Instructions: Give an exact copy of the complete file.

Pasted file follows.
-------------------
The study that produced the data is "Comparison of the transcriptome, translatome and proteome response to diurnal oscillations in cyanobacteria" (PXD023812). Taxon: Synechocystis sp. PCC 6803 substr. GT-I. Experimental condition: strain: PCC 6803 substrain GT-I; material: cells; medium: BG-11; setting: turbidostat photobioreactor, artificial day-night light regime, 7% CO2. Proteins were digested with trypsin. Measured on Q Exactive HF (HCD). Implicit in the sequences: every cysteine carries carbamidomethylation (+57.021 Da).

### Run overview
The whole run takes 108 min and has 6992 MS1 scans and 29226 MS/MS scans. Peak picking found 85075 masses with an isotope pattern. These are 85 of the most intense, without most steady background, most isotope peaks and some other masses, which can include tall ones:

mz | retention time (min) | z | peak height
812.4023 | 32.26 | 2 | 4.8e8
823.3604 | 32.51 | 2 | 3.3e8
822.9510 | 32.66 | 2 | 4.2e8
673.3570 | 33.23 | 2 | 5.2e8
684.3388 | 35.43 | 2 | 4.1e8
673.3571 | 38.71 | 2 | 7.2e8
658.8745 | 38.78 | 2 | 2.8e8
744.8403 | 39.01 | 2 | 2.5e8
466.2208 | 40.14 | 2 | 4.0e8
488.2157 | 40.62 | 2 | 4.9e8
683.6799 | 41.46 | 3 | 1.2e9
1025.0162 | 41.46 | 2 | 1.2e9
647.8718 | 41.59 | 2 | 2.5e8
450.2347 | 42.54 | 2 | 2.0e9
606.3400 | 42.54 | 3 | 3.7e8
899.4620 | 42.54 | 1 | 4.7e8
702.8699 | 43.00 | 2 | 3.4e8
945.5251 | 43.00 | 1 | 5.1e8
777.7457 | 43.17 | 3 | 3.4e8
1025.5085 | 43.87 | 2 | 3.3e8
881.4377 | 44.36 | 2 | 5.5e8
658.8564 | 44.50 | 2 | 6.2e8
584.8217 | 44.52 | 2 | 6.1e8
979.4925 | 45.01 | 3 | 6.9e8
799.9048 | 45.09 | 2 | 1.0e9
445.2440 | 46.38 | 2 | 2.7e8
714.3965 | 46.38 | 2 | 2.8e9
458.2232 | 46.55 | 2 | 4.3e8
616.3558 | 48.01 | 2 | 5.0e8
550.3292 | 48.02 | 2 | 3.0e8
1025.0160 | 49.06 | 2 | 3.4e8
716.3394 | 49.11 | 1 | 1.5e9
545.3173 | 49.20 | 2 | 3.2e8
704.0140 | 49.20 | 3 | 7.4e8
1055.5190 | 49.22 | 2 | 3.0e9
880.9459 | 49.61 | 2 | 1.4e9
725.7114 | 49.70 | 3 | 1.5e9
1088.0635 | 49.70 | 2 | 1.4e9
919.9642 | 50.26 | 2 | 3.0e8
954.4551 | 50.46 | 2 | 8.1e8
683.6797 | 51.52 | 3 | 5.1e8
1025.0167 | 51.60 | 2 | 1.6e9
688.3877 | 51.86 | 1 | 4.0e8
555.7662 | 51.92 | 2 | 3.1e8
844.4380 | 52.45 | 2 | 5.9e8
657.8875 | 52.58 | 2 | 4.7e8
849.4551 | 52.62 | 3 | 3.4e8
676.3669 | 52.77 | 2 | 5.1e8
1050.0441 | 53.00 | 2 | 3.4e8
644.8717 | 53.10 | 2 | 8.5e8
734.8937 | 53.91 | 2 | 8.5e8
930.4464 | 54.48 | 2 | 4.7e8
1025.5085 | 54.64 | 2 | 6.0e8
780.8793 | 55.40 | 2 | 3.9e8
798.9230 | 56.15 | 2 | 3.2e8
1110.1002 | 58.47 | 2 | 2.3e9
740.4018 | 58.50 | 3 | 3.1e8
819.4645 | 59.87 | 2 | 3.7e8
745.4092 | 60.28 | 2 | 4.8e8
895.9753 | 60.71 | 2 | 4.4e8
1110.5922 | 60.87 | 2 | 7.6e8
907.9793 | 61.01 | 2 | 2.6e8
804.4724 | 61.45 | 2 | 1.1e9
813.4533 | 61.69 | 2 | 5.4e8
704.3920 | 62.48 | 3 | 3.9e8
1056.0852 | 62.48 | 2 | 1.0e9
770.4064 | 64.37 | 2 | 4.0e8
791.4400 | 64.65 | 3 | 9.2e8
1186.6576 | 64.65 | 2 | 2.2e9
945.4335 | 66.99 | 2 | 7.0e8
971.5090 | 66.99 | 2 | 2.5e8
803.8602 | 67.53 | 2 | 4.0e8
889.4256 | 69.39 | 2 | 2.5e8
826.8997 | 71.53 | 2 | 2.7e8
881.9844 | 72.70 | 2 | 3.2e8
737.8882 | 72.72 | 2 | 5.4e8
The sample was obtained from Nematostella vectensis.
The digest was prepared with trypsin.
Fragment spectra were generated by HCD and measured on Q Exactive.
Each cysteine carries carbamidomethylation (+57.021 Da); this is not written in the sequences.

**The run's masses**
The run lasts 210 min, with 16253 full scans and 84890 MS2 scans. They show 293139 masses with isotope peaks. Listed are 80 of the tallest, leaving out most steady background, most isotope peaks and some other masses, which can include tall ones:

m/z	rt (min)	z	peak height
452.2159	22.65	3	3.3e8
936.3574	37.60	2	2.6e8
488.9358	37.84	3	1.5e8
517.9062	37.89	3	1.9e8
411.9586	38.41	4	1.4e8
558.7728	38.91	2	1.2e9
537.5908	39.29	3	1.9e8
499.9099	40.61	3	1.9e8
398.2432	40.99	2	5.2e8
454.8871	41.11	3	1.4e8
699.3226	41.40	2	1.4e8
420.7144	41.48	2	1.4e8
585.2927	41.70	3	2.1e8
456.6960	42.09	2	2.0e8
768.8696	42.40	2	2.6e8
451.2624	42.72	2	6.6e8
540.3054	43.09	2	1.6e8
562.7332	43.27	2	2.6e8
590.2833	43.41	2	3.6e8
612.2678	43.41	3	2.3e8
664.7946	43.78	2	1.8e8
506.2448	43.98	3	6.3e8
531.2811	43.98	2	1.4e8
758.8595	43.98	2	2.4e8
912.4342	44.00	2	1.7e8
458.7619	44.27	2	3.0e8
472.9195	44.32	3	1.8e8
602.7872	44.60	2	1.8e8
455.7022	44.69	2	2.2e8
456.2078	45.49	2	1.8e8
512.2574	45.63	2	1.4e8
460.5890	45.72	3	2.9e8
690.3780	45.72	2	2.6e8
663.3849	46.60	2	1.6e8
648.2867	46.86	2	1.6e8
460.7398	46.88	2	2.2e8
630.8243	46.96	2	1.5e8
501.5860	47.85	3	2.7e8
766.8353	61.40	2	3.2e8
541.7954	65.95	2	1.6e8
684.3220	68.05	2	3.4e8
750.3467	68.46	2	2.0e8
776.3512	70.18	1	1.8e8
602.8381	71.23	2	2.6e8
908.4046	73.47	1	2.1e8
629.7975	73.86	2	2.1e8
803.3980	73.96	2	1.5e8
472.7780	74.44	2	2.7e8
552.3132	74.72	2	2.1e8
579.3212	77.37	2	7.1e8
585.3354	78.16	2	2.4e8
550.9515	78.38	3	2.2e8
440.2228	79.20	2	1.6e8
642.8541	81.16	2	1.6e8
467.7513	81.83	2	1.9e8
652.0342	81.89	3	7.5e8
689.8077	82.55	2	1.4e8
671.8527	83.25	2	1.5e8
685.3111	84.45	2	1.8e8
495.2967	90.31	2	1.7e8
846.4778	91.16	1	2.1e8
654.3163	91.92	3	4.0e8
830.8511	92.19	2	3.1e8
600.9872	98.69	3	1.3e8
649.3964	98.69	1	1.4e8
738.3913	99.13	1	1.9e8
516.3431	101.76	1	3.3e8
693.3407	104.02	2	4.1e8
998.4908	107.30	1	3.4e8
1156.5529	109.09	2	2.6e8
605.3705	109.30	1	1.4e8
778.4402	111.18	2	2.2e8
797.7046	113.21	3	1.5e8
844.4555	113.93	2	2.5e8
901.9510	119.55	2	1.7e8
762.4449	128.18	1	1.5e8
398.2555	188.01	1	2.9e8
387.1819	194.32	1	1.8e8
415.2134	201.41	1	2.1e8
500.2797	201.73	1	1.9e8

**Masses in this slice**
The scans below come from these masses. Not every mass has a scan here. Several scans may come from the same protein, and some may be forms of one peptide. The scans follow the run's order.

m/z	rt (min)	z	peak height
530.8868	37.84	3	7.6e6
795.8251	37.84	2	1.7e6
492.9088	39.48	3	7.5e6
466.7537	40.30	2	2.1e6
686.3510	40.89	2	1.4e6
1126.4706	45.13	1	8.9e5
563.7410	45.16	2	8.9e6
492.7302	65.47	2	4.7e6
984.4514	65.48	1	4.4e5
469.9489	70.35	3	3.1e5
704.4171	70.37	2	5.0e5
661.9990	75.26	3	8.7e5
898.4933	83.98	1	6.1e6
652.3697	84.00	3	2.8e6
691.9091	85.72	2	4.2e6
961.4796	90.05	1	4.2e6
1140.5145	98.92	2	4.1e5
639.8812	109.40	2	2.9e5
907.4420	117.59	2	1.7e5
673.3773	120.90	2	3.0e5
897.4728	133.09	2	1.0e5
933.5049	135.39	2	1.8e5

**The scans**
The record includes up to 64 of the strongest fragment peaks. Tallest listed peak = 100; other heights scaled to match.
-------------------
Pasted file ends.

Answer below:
The study that produced the data is "Comparison of the transcriptome, translatome and proteome response to diurnal oscillations in cyanobacteria" (PXD023812). Taxon: Synechocystis sp. PCC 6803 substr. GT-I. Experimental condition: strain: PCC 6803 substrain GT-I; material: cells; medium: BG-11; setting: turbidostat photobioreactor, artificial day-night light regime, 7% CO2. Proteins were digested with trypsin. Measured on Q Exactive HF (HCD). Implicit in the sequences: every cysteine carries carbamidomethylation (+57.021 Da).

### Run overview
The whole run takes 108 min and has 6992 MS1 scans and 29226 MS/MS scans. Peak picking found 85075 masses with an isotope pattern. These are 85 of the most intense, without most steady background, most isotope peaks and some other masses, which can include tall ones:

mz | retention time (min) | z | peak height
812.4023 | 32.26 | 2 | 4.8e8
823.3604 | 32.51 | 2 | 3.3e8
822.9510 | 32.66 | 2 | 4.2e8
673.3570 | 33.23 | 2 | 5.2e8
684.3388 | 35.43 | 2 | 4.1e8
673.3571 | 38.71 | 2 | 7.2e8
658.8745 | 38.78 | 2 | 2.8e8
744.8403 | 39.01 | 2 | 2.5e8
466.2208 | 40.14 | 2 | 4.0e8
488.2157 | 40.62 | 2 | 4.9e8
683.6799 | 41.46 | 3 | 1.2e9
1025.0162 | 41.46 | 2 | 1.2e9
647.8718 | 41.59 | 2 | 2.5e8
450.2347 | 42.54 | 2 | 2.0e9
606.3400 | 42.54 | 3 | 3.7e8
899.4620 | 42.54 | 1 | 4.7e8
702.8699 | 43.00 | 2 | 3.4e8
945.5251 | 43.00 | 1 | 5.1e8
777.7457 | 43.17 | 3 | 3.4e8
1025.5085 | 43.87 | 2 | 3.3e8
881.4377 | 44.36 | 2 | 5.5e8
658.8564 | 44.50 | 2 | 6.2e8
584.8217 | 44.52 | 2 | 6.1e8
979.4925 | 45.01 | 3 | 6.9e8
799.9048 | 45.09 | 2 | 1.0e9
445.2440 | 46.38 | 2 | 2.7e8
714.3965 | 46.38 | 2 | 2.8e9
458.2232 | 46.55 | 2 | 4.3e8
616.3558 | 48.01 | 2 | 5.0e8
550.3292 | 48.02 | 2 | 3.0e8
1025.0160 | 49.06 | 2 | 3.4e8
716.3394 | 49.11 | 1 | 1.5e9
545.3173 | 49.20 | 2 | 3.2e8
704.0140 | 49.20 | 3 | 7.4e8
1055.5190 | 49.22 | 2 | 3.0e9
880.9459 | 49.61 | 2 | 1.4e9
725.7114 | 49.70 | 3 | 1.5e9
1088.0635 | 49.70 | 2 | 1.4e9
919.9642 | 50.26 | 2 | 3.0e8
954.4551 | 50.46 | 2 | 8.1e8
683.6797 | 51.52 | 3 | 5.1e8
1025.0167 | 51.60 | 2 | 1.6e9
688.3877 | 51.86 | 1 | 4.0e8
555.7662 | 51.92 | 2 | 3.1e8
844.4380 | 52.45 | 2 | 5.9e8
657.8875 | 52.58 | 2 | 4.7e8
849.4551 | 52.62 | 3 | 3.4e8
676.3669 | 52.77 | 2 | 5.1e8
1050.0441 | 53.00 | 2 | 3.4e8
644.8717 | 53.10 | 2 | 8.5e8
734.8937 | 53.91 | 2 | 8.5e8
930.4464 | 54.48 | 2 | 4.7e8
1025.5085 | 54.64 | 2 | 6.0e8
780.8793 | 55.40 | 2 | 3.9e8
798.9230 | 56.15 | 2 | 3.2e8
1110.1002 | 58.47 | 2 | 2.3e9
740.4018 | 58.50 | 3 | 3.1e8
819.4645 | 59.87 | 2 | 3.7e8
745.4092 | 60.28 | 2 | 4.8e8
895.9753 | 60.71 | 2 | 4.4e8
1110.5922 | 60.87 | 2 | 7.6e8
907.9793 | 61.01 | 2 | 2.6e8
804.4724 | 61.45 | 2 | 1.1e9
813.4533 | 61.69 | 2 | 5.4e8
704.3920 | 62.48 | 3 | 3.9e8
1056.0852 | 62.48 | 2 | 1.0e9
770.4064 | 64.37 | 2 | 4.0e8
791.4400 | 64.65 | 3 | 9.2e8
1186.6576 | 64.65 | 2 | 2.2e9
945.4335 | 66.99 | 2 | 7.0e8
971.5090 | 66.99 | 2 | 2.5e8
803.8602 | 67.53 | 2 | 4.0e8
889.4256 | 69.39 | 2 | 2.5e8
826.8997 | 71.53 | 2 | 2.7e8
881.9844 | 72.70 | 2 | 3.2e8
737.8882 | 72.72 | 2 | 5.4e8
The sample was obtained from Nematostella vectensis.
The digest was prepared with trypsin.
Fragment spectra were generated by HCD and measured on Q Exactive.
Each cysteine carries carbamidomethylation (+57.021 Da); this is not written in the sequences.

**The run's masses**
The run lasts 210 min, with 16253 full scans and 84890 MS2 scans. They show 293139 masses with isotope peaks. Listed are 80 of the tallest, leaving out most steady background, most isotope peaks and some other masses, which can include tall ones:

m/z	rt (min)	z	peak height
452.2159	22.65	3	3.3e8
936.3574	37.60	2	2.6e8
488.9358	37.84	3	1.5e8
517.9062	37.89	3	1.9e8
411.9586	38.41	4	1.4e8
558.7728	38.91	2	1.2e9
537.5908	39.29	3	1.9e8
499.9099	40.61	3	1.9e8
398.2432	40.99	2	5.2e8
454.8871	41.11	3	1.4e8
699.3226	41.40	2	1.4e8
420.7144	41.48	2	1.4e8
585.2927	41.70	3	2.1e8
456.6960	42.09	2	2.0e8
768.8696	42.40	2	2.6e8
451.2624	42.72	2	6.6e8
540.3054	43.09	2	1.6e8
562.7332	43.27	2	2.6e8
590.2833	43.41	2	3.6e8
612.2678	43.41	3	2.3e8
664.7946	43.78	2	1.8e8
506.2448	43.98	3	6.3e8
531.2811	43.98	2	1.4e8
758.8595	43.98	2	2.4e8
912.4342	44.00	2	1.7e8
458.7619	44.27	2	3.0e8
472.9195	44.32	3	1.8e8
602.7872	44.60	2	1.8e8
455.7022	44.69	2	2.2e8
456.2078	45.49	2	1.8e8
512.2574	45.63	2	1.4e8
460.5890	45.72	3	2.9e8
690.3780	45.72	2	2.6e8
663.3849	46.60	2	1.6e8
648.2867	46.86	2	1.6e8
460.7398	46.88	2	2.2e8
630.8243	46.96	2	1.5e8
501.5860	47.85	3	2.7e8
766.8353	61.40	2	3.2e8
541.7954	65.95	2	1.6e8
684.3220	68.05	2	3.4e8
750.3467	68.46	2	2.0e8
776.3512	70.18	1	1.8e8
602.8381	71.23	2	2.6e8
908.4046	73.47	1	2.1e8
629.7975	73.86	2	2.1e8
803.3980	73.96	2	1.5e8
472.7780	74.44	2	2.7e8
552.3132	74.72	2	2.1e8
579.3212	77.37	2	7.1e8
585.3354	78.16	2	2.4e8
550.9515	78.38	3	2.2e8
440.2228	79.20	2	1.6e8
642.8541	81.16	2	1.6e8
467.7513	81.83	2	1.9e8
652.0342	81.89	3	7.5e8
689.8077	82.55	2	1.4e8
671.8527	83.25	2	1.5e8
685.3111	84.45	2	1.8e8
495.2967	90.31	2	1.7e8
846.4778	91.16	1	2.1e8
654.3163	91.92	3	4.0e8
830.8511	92.19	2	3.1e8
600.9872	98.69	3	1.3e8
649.3964	98.69	1	1.4e8
738.3913	99.13	1	1.9e8
516.3431	101.76	1	3.3e8
693.3407	104.02	2	4.1e8
998.4908	107.30	1	3.4e8
1156.5529	109.09	2	2.6e8
605.3705	109.30	1	1.4e8
778.4402	111.18	2	2.2e8
797.7046	113.21	3	1.5e8
844.4555	113.93	2	2.5e8
901.9510	119.55	2	1.7e8
762.4449	128.18	1	1.5e8
398.2555	188.01	1	2.9e8
387.1819	194.32	1	1.8e8
415.2134	201.41	1	2.1e8
500.2797	201.73	1	1.9e8

**Masses in this slice**
The scans below come from these masses. Not every mass has a scan here. Several scans may come from the same protein, and some may be forms of one peptide. The scans follow the run's order.

m/z	rt (min)	z	peak height
530.8868	37.84	3	7.6e6
795.8251	37.84	2	1.7e6
492.9088	39.48	3	7.5e6
466.7537	40.30	2	2.1e6
686.3510	40.89	2	1.4e6
1126.4706	45.13	1	8.9e5
563.7410	45.16	2	8.9e6
492.7302	65.47	2	4.7e6
984.4514	65.48	1	4.4e5
469.9489	70.35	3	3.1e5
704.4171	70.37	2	5.0e5
661.9990	75.26	3	8.7e5
898.4933	83.98	1	6.1e6
652.3697	84.00	3	2.8e6
691.9091	85.72	2	4.2e6
961.4796	90.05	1	4.2e6
1140.5145	98.92	2	4.1e5
639.8812	109.40	2	2.9e5
907.4420	117.59	2	1.7e5
673.3773	120.90	2	3.0e5
897.4728	133.09	2	1.0e5
933.5049	135.39	2	1.8e5

**The scans**
The record includes up to 64 of the strongest fragment peaks. Tallest listed peak = 100; other heights scaled to match.